Explore Kenton County, Kentucky

Tour curated by: The ExploreKYHistory Team

Kenton County, named in honor of pioneer Simon Kenton, became Kentucky's nineteenth county when it was formed by the legislature in 1840. The county seat is Covington, a lively town located on the Ohio River.

Kenton County has been home to noted politicians, world-renowned artists, and breathtaking architecture throughout its rich history.

We hope you will use this app to explore Kenton County’s rich history and cultural contributions.

Locations for Tour

Historical Marker #50 in Kenton County marks the boyhood home of Daniel Carter Beard, an early leader of the Boy Scouts of America. Although Beard was born in Cincinnati, Ohio, on June 21, 1850, he soon moved to nearby Covington, Kentucky. After a…

Historical Marker #1168 commemorates the namesake of Kenton County, General Simon Kenton, who was an explorer and pioneer of early Kentucky. Born in Virginia on April 3, 1755, Kenton received no formal schooling as a boy, causing him to remain…

Historical Marker #1460 in Kenton County commemorates the Mother of God Catholic Church in Covington as being the "Cradle of the Arts." The church, which was the second Catholic church to be erected in Covington, was the mother-parish to…

Historical Marker #1488 in Kenton County remembers noted historian Richard Henry Collins. Collins was born on May 4, 1824, in Maysville, Kentucky, to Lewis and Eleanor Collins. His father, a judge and journalist, had also authored the "most…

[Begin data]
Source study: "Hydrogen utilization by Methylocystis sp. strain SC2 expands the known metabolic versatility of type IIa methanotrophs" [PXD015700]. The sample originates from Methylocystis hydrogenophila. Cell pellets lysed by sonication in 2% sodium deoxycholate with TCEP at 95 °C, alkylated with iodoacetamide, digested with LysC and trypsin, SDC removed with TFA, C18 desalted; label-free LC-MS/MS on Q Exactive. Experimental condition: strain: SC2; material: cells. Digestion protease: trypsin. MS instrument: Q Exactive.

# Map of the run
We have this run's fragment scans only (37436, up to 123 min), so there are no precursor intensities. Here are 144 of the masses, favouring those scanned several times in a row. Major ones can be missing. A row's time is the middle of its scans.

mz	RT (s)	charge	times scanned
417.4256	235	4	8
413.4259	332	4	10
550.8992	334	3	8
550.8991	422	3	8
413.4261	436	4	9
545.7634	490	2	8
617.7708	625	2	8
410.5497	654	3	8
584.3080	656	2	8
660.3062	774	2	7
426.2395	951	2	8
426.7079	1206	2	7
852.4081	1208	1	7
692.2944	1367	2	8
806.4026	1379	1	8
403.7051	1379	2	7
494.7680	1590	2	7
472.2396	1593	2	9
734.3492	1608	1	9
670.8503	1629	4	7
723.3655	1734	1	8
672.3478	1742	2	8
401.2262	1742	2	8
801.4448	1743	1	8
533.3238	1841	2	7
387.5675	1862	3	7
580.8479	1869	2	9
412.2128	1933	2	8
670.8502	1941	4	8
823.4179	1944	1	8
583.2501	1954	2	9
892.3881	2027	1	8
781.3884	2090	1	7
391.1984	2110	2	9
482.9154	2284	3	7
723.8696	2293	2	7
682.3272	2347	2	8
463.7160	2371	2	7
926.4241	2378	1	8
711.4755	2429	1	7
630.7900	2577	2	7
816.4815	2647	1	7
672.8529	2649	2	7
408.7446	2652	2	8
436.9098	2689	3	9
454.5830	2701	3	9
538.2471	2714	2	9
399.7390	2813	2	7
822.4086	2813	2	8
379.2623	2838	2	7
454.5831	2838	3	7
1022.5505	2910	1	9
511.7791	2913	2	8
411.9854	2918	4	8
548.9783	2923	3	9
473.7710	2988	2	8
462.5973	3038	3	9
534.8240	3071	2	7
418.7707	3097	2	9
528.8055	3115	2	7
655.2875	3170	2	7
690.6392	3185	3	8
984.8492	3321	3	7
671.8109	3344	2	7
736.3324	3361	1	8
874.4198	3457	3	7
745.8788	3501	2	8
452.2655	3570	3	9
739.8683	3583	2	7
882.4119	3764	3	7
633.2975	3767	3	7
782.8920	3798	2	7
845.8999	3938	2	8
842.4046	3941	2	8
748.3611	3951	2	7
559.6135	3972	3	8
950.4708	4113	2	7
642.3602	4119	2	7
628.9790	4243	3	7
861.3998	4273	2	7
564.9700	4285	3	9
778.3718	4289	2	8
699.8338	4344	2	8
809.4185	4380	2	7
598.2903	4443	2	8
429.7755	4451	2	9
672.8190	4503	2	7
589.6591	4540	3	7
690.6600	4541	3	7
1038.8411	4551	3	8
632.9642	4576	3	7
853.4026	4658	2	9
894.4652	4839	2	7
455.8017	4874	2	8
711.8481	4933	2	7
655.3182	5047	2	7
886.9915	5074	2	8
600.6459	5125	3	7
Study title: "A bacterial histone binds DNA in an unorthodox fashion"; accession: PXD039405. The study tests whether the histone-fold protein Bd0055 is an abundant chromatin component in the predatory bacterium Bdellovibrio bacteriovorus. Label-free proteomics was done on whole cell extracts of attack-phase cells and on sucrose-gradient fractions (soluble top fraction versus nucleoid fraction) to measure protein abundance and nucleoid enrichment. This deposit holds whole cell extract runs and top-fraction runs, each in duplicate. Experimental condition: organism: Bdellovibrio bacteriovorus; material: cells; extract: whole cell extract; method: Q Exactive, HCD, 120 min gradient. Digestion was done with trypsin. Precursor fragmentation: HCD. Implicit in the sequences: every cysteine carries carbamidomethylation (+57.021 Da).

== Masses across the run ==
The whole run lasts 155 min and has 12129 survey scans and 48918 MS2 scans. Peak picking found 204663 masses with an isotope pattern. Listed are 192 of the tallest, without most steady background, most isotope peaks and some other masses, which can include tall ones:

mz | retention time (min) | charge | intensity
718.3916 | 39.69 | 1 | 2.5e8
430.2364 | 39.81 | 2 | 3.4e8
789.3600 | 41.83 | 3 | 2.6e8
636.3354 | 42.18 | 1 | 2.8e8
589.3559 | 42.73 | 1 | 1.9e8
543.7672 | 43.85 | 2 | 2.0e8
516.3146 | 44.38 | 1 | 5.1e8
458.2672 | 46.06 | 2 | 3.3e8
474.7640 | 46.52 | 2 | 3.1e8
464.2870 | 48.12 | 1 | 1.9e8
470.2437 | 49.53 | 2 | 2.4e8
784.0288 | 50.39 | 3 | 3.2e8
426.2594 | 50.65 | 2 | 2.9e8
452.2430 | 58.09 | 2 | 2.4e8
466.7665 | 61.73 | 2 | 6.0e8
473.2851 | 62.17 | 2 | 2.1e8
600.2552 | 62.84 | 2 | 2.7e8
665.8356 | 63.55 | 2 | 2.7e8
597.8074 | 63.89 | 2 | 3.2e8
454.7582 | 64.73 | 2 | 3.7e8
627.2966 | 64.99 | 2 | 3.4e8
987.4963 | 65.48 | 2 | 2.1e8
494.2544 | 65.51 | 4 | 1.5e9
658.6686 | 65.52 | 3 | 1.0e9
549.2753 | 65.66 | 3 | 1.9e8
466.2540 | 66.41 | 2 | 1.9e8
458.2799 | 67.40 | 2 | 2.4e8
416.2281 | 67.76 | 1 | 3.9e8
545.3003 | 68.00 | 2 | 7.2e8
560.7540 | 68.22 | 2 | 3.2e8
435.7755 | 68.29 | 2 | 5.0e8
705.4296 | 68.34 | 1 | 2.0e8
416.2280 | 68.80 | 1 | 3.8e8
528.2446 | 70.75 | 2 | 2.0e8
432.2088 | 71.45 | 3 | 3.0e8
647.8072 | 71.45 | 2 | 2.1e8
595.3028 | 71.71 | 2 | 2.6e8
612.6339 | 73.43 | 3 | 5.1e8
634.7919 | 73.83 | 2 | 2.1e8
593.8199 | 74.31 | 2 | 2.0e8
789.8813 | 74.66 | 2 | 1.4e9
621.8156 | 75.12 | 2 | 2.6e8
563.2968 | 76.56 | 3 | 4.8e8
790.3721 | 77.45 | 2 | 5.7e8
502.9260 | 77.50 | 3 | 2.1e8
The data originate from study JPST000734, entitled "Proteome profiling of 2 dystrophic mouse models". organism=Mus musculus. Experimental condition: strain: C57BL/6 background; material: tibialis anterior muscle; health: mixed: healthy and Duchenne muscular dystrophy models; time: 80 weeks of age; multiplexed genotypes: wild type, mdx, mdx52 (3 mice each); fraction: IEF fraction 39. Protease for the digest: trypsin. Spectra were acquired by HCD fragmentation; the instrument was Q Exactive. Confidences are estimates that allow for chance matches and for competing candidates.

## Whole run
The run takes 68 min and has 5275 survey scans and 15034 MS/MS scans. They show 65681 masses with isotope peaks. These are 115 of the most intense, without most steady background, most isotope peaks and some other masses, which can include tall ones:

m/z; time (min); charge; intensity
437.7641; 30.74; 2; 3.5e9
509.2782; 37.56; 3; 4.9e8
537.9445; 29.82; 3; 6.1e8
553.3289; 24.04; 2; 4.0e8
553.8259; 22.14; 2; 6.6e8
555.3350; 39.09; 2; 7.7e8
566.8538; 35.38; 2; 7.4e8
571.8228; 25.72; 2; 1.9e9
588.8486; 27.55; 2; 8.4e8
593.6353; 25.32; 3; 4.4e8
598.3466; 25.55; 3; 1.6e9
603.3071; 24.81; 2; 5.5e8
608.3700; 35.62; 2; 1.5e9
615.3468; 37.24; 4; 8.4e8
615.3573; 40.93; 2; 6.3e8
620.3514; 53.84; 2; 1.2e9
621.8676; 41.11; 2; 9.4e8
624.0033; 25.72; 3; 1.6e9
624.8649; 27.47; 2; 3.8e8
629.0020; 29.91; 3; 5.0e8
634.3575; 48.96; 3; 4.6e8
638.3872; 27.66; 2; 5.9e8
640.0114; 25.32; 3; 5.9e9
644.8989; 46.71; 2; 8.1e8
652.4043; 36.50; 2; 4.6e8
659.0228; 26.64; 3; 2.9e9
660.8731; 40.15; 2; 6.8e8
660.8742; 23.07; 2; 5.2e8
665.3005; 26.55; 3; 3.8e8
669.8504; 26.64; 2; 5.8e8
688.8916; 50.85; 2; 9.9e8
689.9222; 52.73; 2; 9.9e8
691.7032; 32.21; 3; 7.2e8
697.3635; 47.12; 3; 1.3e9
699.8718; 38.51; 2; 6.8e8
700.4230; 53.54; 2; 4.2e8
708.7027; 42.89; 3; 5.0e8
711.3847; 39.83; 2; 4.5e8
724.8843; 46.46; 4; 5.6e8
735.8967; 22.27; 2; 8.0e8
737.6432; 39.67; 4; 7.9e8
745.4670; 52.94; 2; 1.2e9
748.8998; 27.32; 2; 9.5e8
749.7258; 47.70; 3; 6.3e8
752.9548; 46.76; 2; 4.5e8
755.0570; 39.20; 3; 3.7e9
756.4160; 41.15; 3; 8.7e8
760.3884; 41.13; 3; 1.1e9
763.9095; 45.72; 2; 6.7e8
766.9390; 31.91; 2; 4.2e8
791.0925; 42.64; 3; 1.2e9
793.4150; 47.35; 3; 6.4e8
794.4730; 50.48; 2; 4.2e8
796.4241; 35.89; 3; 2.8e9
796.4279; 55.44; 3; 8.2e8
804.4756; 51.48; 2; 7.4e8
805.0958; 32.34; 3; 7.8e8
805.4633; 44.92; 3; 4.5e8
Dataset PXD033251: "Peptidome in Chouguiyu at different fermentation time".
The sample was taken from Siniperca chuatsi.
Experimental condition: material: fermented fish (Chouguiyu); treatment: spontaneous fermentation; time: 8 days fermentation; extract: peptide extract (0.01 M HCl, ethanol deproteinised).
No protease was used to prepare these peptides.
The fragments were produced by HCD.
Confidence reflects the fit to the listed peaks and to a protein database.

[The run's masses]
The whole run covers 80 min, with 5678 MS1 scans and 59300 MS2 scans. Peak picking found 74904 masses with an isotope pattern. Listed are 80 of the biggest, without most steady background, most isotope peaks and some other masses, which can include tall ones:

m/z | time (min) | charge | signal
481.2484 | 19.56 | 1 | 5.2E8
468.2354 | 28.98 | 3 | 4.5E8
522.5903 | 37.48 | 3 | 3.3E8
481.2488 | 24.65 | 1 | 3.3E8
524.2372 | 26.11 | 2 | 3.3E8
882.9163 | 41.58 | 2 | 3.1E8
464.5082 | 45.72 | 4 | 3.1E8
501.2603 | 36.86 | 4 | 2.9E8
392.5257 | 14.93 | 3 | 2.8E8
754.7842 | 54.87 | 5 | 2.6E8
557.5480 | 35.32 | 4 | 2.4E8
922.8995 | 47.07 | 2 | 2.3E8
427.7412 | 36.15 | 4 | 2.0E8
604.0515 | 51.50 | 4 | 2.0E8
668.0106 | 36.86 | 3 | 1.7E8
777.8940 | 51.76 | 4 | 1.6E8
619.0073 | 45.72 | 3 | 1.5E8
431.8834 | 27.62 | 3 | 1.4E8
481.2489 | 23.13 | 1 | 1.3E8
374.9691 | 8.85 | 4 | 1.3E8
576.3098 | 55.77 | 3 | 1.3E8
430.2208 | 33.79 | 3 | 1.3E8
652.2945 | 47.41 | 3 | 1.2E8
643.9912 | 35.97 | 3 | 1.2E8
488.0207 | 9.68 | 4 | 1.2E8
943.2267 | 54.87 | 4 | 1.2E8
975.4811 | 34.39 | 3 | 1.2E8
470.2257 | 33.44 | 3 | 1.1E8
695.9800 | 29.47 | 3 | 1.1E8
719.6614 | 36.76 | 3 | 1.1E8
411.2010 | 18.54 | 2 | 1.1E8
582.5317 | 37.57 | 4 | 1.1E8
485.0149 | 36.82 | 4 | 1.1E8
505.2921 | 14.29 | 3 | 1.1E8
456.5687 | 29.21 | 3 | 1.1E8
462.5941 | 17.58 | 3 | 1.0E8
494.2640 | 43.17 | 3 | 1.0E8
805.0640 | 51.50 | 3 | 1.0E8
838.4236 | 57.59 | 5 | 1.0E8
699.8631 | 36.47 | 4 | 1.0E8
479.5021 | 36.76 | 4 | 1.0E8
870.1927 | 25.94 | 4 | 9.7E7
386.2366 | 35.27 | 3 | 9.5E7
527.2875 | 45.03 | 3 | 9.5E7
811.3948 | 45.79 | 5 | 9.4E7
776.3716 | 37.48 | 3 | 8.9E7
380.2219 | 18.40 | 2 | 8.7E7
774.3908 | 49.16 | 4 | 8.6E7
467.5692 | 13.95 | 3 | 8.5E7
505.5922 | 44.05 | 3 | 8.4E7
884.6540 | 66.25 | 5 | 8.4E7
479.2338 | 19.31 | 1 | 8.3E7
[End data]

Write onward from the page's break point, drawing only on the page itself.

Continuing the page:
Historical Marker #1594 in Kenton County marks the home of Jesse and Hannah Grant, the parents of President Ulysses S. Grant. The Grant family lived there from 1859 to 1873. Jesse Root Grant married Hannah Simpson on June 24, 1821, in Clermont…

Historical Marker #1601 in Kenton County commemorates the Roebling Suspension Bridge, the first bridge to span the Ohio River. Opened to traffic on January 1, 1867, at the time the bridge was the longest suspension bridge in the world. The cost of…

Historical Marker #1709 in Kenton County remembers William Goebel, a lawyer and politician who began his career in Covington. Goebel was born in Carbondale, Pennsylvania, on January 4, 1856. Within a decade, after his father returned from service in…

Historical Marker #1854 in Kenton County remembers Frank Duvenek, a world renowned artist and teacher. Duveneck was born in Covington on October 9, 1848, to German parents Bernard and Katherine Decker. Frank's father died while Frank was an…

Historical Marker #1758 in Kenton County commemorates Union General Ormsby Mitchel, the namesake of Fort Mitchell, Kentucky. During the Civil War, several dozen earthen fortifications were constructed to protect Cincinnati and northern Kentucky. …

Historical Marker #1917 in Kenton County commemorates Fort Wright, a defensive position that was named in honor of Union General Horatio G. Wright. In August and September 1862, Confederate generals Edmund Kirby Smith and Braxton Bragg invaded…

Historical Marker #1853 in Covington notes the historical significance of Latonia Race Track, which sponsored the Latonia Derby for many years. Horseracing, along with baseball, were two of America's favorite spectator sports in the last half…

Historical Marker #1863 in Kenton County notes the escape of enslaved woman Margaret Garner, who murdered her daughter to prevent the child’s return to slavery. In the winter of 1856, Boone County slave owner Archibald Gaines learned how…